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The role of the extracellular matrix in zebrafish cartilage development
Uppsala University, Disciplinary Domain of Science and Technology, Biology, Department of Organismal Biology, Evolution and Developmental Biology.
2013 (English)Licentiate thesis, comprehensive summary (Other academic)
Place, publisher, year, edition, pages
Uppsala: Department of Organismal Biology, Uppsala University , 2013.
National Category
Natural Sciences
Research subject
Biology with specialization in Animal Development
Identifiers
URN: urn:nbn:se:uu:diva-219406OAI: oai:DiVA.org:uu-219406DiVA: diva2:699776
Presentation
2013-12-06, 16:14 (English)
Opponent
Supervisors
Available from: 2014-03-03 Created: 2014-02-28 Last updated: 2014-03-03Bibliographically approved
List of papers
1. On the Roles and Regulation of Chondroitin Sulfate and Heparan Sulfate in Zebrafish Pharyngeal Cartilage Morphogenesis
Open this publication in new window or tab >>On the Roles and Regulation of Chondroitin Sulfate and Heparan Sulfate in Zebrafish Pharyngeal Cartilage Morphogenesis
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2012 (English)In: Journal of Biological Chemistry, ISSN 0021-9258, E-ISSN 1083-351X, Vol. 287, no 40, 33905-33916 p.Article in journal (Refereed) Published
Abstract [en]

The present study addresses the roles of heparan sulfate (HS) proteoglycans and chondroitin sulfate (CS) proteoglycans in the development of zebrafish pharyngeal cartilage structures. uxs1 and b3gat3 mutants, predicted to have impaired biosynthesis of both HS and CS because of defective formation of the common proteoglycan linkage tetrasaccharide were analyzed along with ext2 and extl3 mutants, predicted to have defective HS polymerization. Notably, the effects on HS and CS biosynthesis in the respective mutant strains were shown to differ from what had been hypothesized. In uxs1 and b3gat3 mutant larvae, biosynthesis of CS was shown to be virtually abolished, whereas these mutants still were capable of synthesizing 50% of the HS produced in control larvae. extl3 and ext2 mutants on the other hand were shown to synthesize reduced amounts of hypersulfated HS. Further, extl3 mutants produced higher levels of CS than control larvae, whereas morpholino-mediated suppression of csgalnact1/csgalnact2 resulted in increased HS biosynthesis. Thus, the balance of the Extl3 and Csgalnact1/Csgalnact2 proteins influences the HS/CS ratio. A characterization of the pharyngeal cartilage element morphologies in the single mutant strains, as well as in ext2;uxs1 double mutants, was conducted. A correlation between HS and CS production and phenotypes was found, such that impaired HS biosynthesis was shown to affect chondrocyte intercalation, whereas impaired CS biosynthesis inhibited formation of the extracellular matrix surrounding chondrocytes.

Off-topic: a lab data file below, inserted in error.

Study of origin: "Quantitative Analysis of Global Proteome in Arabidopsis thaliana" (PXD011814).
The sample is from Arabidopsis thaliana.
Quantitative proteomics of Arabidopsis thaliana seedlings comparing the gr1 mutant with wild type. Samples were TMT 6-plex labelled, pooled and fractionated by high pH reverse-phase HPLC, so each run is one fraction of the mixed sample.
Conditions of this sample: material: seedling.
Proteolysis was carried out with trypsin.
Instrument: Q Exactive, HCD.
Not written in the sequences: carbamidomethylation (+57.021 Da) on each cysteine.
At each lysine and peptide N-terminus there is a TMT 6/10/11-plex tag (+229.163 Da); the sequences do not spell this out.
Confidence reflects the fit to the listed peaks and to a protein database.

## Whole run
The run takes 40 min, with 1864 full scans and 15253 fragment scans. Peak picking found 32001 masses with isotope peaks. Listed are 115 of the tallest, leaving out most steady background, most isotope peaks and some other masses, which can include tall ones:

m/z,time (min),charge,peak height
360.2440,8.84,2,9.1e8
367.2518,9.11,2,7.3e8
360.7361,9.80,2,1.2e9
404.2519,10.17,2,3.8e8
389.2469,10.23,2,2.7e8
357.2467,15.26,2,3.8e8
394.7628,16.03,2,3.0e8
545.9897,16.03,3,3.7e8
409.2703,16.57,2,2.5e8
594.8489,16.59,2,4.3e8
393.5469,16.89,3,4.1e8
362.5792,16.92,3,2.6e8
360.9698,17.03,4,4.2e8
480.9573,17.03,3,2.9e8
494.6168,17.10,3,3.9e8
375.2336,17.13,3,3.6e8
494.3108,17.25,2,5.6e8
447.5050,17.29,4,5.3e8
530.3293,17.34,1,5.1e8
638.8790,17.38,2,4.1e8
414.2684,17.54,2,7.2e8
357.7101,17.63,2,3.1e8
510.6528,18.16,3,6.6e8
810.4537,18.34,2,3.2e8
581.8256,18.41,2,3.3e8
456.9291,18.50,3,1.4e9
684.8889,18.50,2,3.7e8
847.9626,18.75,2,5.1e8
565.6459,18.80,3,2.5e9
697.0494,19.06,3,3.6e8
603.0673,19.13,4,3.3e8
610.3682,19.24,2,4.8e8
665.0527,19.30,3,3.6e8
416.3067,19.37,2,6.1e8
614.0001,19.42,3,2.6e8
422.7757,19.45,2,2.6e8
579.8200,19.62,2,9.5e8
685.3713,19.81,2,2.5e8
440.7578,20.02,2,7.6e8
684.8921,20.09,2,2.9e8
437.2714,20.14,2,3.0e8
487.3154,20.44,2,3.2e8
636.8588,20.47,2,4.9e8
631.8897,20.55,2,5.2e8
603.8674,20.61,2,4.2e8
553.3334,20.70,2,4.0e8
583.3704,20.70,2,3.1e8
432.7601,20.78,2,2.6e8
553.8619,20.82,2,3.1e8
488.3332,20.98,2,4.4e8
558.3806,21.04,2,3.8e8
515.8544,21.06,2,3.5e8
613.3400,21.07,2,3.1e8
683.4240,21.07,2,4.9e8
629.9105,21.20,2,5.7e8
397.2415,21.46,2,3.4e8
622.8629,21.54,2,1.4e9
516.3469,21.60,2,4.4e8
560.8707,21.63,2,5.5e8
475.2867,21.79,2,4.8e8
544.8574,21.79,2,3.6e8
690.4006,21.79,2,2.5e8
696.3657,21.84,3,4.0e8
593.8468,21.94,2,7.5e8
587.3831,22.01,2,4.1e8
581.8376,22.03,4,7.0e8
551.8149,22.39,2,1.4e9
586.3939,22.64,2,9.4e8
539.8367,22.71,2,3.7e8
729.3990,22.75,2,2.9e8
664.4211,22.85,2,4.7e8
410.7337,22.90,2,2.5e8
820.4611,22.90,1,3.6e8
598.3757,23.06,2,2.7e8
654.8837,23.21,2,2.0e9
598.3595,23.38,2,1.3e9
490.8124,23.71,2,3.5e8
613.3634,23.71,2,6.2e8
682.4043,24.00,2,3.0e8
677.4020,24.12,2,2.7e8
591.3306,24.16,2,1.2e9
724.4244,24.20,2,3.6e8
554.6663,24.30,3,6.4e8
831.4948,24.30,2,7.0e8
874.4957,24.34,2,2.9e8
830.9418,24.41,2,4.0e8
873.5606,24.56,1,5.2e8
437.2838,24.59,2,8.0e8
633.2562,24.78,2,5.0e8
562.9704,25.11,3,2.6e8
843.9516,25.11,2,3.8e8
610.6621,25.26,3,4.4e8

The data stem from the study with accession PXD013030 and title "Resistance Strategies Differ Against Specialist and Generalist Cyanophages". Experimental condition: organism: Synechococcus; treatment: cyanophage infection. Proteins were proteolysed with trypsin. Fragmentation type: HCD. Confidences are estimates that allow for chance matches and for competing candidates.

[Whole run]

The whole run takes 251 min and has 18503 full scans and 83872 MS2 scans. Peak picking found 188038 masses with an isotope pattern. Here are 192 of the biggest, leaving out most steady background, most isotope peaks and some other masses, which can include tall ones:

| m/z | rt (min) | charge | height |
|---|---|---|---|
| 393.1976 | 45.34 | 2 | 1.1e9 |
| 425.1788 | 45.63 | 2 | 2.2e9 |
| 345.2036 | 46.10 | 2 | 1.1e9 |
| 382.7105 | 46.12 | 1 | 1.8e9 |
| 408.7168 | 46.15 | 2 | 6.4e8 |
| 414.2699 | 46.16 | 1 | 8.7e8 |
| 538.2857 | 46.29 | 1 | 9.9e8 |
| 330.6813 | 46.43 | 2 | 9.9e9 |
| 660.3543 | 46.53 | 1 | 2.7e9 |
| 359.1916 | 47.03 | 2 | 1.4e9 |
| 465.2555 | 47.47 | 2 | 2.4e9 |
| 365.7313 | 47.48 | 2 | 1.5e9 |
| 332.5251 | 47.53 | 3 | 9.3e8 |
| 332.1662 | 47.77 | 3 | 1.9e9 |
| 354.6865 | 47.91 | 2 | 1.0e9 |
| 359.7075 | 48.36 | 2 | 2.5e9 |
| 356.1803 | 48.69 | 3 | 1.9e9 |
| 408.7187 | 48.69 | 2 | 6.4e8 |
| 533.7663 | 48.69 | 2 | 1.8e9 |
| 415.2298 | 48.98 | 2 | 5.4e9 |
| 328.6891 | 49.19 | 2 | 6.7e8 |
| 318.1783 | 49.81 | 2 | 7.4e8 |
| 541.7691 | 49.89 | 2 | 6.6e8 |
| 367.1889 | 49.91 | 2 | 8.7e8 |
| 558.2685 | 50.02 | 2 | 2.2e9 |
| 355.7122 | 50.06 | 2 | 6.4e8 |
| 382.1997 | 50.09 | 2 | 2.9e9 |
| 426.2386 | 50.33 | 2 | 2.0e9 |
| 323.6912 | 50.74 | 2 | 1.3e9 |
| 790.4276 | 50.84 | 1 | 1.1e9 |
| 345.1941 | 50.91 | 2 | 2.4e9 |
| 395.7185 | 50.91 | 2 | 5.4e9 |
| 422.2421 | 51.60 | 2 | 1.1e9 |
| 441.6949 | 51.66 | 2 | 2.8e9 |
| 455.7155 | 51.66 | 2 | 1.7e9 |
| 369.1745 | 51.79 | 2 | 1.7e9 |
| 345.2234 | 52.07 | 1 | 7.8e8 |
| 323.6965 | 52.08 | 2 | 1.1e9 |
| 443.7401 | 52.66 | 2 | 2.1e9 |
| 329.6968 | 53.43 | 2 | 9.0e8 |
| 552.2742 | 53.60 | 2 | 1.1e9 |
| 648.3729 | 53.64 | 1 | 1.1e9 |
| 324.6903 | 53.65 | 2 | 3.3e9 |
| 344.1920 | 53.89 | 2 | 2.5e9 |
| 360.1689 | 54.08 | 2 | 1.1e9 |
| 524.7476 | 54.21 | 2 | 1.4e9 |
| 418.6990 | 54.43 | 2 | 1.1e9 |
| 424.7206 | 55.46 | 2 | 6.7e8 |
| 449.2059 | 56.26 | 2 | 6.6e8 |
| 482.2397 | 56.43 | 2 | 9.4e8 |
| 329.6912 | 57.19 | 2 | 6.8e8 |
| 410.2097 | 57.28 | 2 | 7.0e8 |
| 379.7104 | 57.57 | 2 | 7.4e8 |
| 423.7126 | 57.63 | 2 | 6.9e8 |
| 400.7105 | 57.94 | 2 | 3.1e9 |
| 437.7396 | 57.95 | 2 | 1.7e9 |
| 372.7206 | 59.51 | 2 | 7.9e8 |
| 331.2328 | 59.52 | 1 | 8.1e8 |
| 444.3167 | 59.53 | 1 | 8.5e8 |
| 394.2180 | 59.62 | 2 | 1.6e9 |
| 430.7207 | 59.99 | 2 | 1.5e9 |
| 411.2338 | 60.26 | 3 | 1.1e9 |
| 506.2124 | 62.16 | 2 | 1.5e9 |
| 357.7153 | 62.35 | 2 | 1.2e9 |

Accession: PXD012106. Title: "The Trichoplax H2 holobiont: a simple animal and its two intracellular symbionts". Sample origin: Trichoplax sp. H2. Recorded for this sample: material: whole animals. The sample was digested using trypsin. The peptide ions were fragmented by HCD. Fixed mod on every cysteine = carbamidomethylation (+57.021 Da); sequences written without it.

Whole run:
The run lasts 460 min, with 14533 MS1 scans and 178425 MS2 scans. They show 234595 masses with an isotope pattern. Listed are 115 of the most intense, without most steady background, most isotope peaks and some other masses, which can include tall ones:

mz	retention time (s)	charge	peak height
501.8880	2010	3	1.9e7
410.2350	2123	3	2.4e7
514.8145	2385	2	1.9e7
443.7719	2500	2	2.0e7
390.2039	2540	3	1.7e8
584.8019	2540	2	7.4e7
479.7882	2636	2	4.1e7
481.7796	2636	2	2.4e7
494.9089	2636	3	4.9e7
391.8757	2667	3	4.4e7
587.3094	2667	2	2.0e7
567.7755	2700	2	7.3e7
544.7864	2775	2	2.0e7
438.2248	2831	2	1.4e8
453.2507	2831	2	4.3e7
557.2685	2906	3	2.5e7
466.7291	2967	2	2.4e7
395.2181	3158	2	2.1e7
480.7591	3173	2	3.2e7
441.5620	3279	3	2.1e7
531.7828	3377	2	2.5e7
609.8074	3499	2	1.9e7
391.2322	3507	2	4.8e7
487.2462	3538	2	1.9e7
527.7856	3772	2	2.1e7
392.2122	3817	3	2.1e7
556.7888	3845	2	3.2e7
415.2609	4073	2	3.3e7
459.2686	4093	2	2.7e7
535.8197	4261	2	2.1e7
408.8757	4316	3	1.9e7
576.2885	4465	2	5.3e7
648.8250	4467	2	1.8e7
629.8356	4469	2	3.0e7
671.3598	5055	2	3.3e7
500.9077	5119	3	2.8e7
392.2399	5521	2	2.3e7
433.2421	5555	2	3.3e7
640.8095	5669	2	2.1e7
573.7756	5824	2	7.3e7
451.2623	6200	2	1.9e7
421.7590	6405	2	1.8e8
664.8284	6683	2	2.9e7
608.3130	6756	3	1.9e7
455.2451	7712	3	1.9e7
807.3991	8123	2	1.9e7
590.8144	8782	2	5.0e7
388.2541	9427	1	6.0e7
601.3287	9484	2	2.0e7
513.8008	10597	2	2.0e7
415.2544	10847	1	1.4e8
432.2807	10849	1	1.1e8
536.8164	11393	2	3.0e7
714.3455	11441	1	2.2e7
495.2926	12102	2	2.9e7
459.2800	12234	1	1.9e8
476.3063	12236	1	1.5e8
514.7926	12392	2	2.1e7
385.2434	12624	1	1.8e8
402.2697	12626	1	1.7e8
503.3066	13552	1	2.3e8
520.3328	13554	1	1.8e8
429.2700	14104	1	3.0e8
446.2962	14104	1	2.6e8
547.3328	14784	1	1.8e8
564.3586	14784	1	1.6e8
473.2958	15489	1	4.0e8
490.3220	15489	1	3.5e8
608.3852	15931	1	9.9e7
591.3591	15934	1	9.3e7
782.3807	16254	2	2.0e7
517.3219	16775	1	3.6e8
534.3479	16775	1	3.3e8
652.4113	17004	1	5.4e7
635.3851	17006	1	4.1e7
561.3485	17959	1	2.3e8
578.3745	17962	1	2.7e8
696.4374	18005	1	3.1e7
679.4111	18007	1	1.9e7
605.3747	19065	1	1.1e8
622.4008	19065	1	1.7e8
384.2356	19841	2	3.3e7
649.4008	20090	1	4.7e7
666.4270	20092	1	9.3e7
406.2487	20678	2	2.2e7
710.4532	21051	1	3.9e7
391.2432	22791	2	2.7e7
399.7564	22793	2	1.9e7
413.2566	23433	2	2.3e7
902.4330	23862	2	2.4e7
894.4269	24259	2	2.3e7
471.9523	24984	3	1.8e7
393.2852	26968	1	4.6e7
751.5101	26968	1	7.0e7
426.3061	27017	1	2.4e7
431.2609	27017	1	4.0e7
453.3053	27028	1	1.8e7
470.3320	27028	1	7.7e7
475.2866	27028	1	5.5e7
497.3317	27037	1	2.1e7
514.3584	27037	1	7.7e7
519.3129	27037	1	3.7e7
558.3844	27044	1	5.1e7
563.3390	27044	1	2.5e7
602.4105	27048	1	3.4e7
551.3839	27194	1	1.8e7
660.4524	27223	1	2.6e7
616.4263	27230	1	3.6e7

Keyword
Protein Linkage Region, Molecular-Cloning, Hspg Synthesis, Cell Polarity, Growth-Plate, Expression, Ext2, Proteoglycans, Glypican, Xylose
National Category
Natural Sciences
Identifiers
urn:nbn:se:uu:diva-185209 (URN)10.1074/jbc.M112.401646 (DOI)000309602100071 ()
Note

De två första författarna delar förstaförfattarskapet.

De två sista författarna delar sistaförfattarskapet.

Available from: 2012-11-22 Created: 2012-11-21 Last updated: 2017-12-07Bibliographically approved
2. Spinal Deformity in Aged Zebrafish Is Accompanied by Degenerative Changes to Their Vertebrae that Resemble Osteoarthritis
Open this publication in new window or tab >>Spinal Deformity in Aged Zebrafish Is Accompanied by Degenerative Changes to Their Vertebrae that Resemble Osteoarthritis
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2013 (English)In: PLoS ONE, ISSN 1932-6203, E-ISSN 1932-6203, Vol. 8, no 9, e75787- p.Article in journal (Refereed) Published
Abstract [en]